In January 1899, Louis and Clara had a child, Frances N. Mansbach, who died just six months later on July 19, 1899. At first, I was led to believe that Frances was the daughter of Harry H. and Nannie Mansbach because that’s what it indicates on her FindAGrave memorial. But I was skeptical. In 1899, Nannie would have been about 53 years old, and she had not had a child in over 12 years. To me, it seemed more likely that this was the child of Louis Mansbach and his wife Clara.
Not only did Nannie’s advanced age support this conclusion, but on the 1900 census, Clara reported that she had had one child, still alive (see the last column below). There was, however, no child is living with them.
In addition, the 1900 census for H.H. and Nannie Mansbach reported that Nannie had had eight children, eight of whom were still living (last column on Nannie’s line). Frances would have been a ninth, if she were Nannie’s child.
Finally, the 1910 census record for Clara Mansbach reported that Clara had had one child, but had no living children. Thus, it seemed to me that Frances Mansbach was the child of Louis and Clara Mansbach, not the child of HH and Nannie Mansbach.
Thanks to Cathy Meder-Dempsey of Opening Doors in Brick Walls, I was able to confirm my hunch that Frances was the child of Louis and Clara (Nathan) Mansbach. Cathy pointed me to the West Virginia Vital Research Records Project, where I was able to locate both the birth and death records for little Frances Mansbach:
The death record makes it quite clear that Frances was the child of Louis and Clara. She died of cholera infantum. How devastating that must have been for the couple, who’d only married a little over a year before their daughter’s death. They never had another child.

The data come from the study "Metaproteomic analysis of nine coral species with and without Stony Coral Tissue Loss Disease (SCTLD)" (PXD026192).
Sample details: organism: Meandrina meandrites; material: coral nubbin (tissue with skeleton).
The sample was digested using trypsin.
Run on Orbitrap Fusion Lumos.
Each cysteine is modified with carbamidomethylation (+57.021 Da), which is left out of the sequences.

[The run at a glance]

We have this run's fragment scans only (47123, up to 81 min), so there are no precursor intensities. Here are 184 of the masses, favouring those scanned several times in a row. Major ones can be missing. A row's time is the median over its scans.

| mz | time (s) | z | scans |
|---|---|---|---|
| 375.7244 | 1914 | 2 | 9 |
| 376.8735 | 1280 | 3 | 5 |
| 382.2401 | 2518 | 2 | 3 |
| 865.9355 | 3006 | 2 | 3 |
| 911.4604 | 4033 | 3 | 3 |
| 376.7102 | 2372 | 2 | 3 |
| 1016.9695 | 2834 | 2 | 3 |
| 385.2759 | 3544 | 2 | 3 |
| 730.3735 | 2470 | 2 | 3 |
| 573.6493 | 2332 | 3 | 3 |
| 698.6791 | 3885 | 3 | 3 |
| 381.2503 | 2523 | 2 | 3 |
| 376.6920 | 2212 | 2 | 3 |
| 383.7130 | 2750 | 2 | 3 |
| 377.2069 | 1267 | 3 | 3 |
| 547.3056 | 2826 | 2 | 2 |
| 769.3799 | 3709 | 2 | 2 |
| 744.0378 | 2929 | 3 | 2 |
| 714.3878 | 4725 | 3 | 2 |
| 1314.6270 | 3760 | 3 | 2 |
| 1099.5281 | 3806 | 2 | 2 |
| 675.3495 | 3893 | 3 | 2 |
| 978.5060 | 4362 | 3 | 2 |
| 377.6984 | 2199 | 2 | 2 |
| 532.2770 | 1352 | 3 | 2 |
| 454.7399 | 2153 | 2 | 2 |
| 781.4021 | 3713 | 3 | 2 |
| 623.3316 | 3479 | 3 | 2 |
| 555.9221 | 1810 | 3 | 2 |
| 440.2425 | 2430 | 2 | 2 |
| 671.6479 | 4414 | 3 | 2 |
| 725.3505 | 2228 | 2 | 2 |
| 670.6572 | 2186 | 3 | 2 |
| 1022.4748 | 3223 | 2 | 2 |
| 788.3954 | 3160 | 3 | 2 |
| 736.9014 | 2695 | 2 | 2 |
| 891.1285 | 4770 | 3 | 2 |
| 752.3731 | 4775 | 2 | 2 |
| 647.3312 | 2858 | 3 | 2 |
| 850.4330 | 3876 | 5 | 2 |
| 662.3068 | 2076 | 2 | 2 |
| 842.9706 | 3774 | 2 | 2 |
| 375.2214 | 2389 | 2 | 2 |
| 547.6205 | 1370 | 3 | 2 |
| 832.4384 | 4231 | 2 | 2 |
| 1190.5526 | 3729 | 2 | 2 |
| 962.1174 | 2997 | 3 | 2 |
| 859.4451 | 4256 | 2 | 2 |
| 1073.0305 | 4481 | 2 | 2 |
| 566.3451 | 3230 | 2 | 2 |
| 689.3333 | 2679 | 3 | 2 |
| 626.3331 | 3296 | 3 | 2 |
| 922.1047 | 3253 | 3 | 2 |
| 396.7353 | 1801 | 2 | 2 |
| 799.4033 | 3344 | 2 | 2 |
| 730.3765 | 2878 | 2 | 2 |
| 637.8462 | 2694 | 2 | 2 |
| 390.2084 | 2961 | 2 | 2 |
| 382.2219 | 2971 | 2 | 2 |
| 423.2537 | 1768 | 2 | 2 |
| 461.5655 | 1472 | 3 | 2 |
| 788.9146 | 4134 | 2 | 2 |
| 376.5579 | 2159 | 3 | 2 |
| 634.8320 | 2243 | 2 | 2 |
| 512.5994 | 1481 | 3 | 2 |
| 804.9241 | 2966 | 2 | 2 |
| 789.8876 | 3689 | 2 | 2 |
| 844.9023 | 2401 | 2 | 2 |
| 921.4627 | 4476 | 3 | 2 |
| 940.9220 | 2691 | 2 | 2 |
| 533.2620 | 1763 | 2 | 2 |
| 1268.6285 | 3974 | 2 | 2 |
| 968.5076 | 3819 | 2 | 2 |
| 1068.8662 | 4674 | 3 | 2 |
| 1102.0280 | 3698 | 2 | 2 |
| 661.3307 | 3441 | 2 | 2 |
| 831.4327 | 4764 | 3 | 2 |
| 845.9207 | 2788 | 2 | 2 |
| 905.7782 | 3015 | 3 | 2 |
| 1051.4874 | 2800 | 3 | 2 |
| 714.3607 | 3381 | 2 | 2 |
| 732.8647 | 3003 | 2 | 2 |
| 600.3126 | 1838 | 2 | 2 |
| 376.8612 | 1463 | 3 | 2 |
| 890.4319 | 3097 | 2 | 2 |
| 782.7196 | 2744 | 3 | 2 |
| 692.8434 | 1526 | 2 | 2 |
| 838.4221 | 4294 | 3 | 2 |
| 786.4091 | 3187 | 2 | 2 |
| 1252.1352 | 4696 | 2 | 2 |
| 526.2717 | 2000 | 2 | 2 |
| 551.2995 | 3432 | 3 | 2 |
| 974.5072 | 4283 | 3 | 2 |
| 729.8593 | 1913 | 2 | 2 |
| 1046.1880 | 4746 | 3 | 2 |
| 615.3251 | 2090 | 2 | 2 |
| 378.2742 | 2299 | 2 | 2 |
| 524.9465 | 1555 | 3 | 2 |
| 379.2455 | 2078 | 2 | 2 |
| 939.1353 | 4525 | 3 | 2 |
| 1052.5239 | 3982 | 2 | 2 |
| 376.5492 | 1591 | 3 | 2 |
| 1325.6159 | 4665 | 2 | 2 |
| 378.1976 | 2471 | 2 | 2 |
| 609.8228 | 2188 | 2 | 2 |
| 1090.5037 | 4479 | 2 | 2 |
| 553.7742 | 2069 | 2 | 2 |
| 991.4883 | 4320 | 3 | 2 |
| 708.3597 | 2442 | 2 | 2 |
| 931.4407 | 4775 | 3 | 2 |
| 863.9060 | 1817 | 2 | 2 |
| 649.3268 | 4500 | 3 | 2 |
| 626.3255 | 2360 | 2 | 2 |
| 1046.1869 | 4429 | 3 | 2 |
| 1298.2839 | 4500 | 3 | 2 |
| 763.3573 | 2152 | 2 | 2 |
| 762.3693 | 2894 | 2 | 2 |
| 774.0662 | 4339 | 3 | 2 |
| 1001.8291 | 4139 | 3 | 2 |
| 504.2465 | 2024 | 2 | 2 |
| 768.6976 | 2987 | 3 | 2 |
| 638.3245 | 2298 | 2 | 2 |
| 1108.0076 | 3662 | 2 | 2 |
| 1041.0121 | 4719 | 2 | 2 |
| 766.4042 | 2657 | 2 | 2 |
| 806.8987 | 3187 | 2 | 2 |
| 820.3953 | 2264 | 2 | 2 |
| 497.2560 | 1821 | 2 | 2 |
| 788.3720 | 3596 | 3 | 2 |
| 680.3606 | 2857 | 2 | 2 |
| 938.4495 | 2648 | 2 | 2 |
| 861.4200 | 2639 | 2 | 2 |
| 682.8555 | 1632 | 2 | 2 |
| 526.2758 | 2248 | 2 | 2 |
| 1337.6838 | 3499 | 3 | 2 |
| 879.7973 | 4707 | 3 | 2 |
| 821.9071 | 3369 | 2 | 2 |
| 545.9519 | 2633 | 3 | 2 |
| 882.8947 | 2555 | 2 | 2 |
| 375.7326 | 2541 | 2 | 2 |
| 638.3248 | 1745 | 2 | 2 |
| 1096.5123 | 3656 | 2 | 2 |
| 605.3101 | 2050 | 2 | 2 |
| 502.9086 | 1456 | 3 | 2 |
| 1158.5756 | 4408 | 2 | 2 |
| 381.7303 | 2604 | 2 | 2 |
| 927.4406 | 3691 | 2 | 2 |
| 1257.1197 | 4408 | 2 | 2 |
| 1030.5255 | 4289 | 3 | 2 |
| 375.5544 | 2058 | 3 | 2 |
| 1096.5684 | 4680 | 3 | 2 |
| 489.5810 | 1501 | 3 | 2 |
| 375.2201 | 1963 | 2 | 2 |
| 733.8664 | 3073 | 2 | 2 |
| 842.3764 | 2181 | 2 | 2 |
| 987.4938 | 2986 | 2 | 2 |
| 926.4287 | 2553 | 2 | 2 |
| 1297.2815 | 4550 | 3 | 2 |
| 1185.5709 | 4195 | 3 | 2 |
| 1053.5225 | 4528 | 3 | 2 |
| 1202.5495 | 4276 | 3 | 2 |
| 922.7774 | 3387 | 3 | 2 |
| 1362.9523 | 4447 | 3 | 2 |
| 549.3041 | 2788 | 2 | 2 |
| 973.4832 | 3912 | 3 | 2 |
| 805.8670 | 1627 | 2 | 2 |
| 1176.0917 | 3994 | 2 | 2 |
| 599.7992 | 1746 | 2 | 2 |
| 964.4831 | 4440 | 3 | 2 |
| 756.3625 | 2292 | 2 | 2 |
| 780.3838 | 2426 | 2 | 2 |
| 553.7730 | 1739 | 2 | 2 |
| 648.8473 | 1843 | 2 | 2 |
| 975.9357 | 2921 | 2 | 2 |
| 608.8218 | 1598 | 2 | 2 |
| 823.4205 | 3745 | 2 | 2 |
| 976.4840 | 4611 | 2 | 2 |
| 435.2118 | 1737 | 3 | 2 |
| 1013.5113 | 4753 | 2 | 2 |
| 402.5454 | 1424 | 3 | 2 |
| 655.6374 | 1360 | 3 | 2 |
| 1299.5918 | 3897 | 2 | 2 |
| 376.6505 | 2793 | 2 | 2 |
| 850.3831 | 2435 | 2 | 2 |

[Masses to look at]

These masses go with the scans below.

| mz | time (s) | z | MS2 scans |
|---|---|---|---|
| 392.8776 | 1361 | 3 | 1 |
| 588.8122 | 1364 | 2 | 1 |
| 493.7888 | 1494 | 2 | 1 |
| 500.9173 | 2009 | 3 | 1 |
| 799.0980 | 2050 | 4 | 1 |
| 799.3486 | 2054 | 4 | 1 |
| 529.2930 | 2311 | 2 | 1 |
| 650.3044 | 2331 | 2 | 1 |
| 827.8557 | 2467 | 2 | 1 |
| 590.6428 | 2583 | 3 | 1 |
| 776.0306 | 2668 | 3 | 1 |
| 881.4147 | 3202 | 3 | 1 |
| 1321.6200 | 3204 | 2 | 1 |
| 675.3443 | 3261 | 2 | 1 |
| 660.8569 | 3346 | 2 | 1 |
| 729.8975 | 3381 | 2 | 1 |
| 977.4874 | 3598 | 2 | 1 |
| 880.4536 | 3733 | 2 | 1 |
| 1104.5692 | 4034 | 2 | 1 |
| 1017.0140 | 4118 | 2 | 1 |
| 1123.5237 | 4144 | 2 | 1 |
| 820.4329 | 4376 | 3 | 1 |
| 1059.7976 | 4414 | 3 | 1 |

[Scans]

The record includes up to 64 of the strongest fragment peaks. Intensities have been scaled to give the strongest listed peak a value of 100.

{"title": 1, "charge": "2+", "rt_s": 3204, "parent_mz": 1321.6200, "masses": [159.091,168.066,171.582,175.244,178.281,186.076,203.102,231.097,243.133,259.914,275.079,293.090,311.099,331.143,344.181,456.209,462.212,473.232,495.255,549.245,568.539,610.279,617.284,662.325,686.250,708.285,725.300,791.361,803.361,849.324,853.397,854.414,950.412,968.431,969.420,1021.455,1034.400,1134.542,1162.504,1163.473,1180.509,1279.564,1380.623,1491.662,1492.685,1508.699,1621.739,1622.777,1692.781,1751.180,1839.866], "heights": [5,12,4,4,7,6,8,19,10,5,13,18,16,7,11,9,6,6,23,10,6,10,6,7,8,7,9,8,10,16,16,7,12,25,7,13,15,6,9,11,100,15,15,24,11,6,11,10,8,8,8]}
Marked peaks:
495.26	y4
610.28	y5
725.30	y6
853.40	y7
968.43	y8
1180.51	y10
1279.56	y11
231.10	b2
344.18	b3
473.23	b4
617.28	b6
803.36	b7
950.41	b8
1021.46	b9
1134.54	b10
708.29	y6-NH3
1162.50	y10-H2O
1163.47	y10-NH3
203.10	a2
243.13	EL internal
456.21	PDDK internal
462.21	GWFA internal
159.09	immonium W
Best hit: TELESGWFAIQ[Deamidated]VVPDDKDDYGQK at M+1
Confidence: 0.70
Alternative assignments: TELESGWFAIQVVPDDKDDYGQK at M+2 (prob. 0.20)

H.H. and Nannie’s second daughter Fannie was the next to marry; she married Daniel Rose Broh of Parkersburg, West Virginia, on September 6, 1898. Of particular interest in this wedding announcement is the fact that Jacob Katzenstein, Fannie’s first cousin and my great-grandmother Hilda’s brother, attended the wedding, suggesting that H.H. and his family had not severed all ties with their Katzenstein relatives even after his father and siblings had died. But Jacob was the only Katzenstein family member listed, and there were no Gumps or Mansbachs, except for Fannie’s siblings and parents.
Thus, by 1900, three of the four oldest children of H.H. and Nannie were married. Where were they and all the other members of the family of HH and Nannie Mansbach living when the 1900 census was taken?
The oldest son Louis Mansbach and his wife Clara were living in Fairmont, West Virginia, where Louis was a clothing merchant. Hattie (Mansbach) and Milton Hirschman were living with their first child Simon in Morgantown, West Virginia, where Milton was also a clothing merchant. And Fannie and her husband Daniel Broh were living in Parkersburg, West Virginia in 1900 where he also was a clothing merchant. Thus, by 1900, the three married children of H.H. and Nannie’s children were all living in different towns in West Virginia, where all the men were working as clothing merchants. In addition, the second oldest son George Mansbach was still living in Piedmont, West Virginia, where he resided in a boarding house; he was working as a bookkeeper.
But by 1900, H.H. and Nannie (Hirsch) Mansbach had relocated with three of their other children, Charles, Bertha, and May, to Cumberland, Maryland, where Nannie’s family still resided. Charles and his father were working as dry goods merchants in Cumberland.
As for the Mansbach’s youngest son, Isaac, he was living in Allegheny, Pennsylvania (today part of Pittsburgh), studying law. He had previously been a student at Morgantown University.
Thus, the years after the Civil War were highly successful years for H.H. Mansbach and his family. His business was thriving, he was able to provide lavish weddings for his children, and he even had a son who was going to be a lawyer.
Harder times were ahead, however, in the 20th century.
I was honored to be interviewed by Michelle Ganus Taggart for Geneabloggers. You can read the interview here.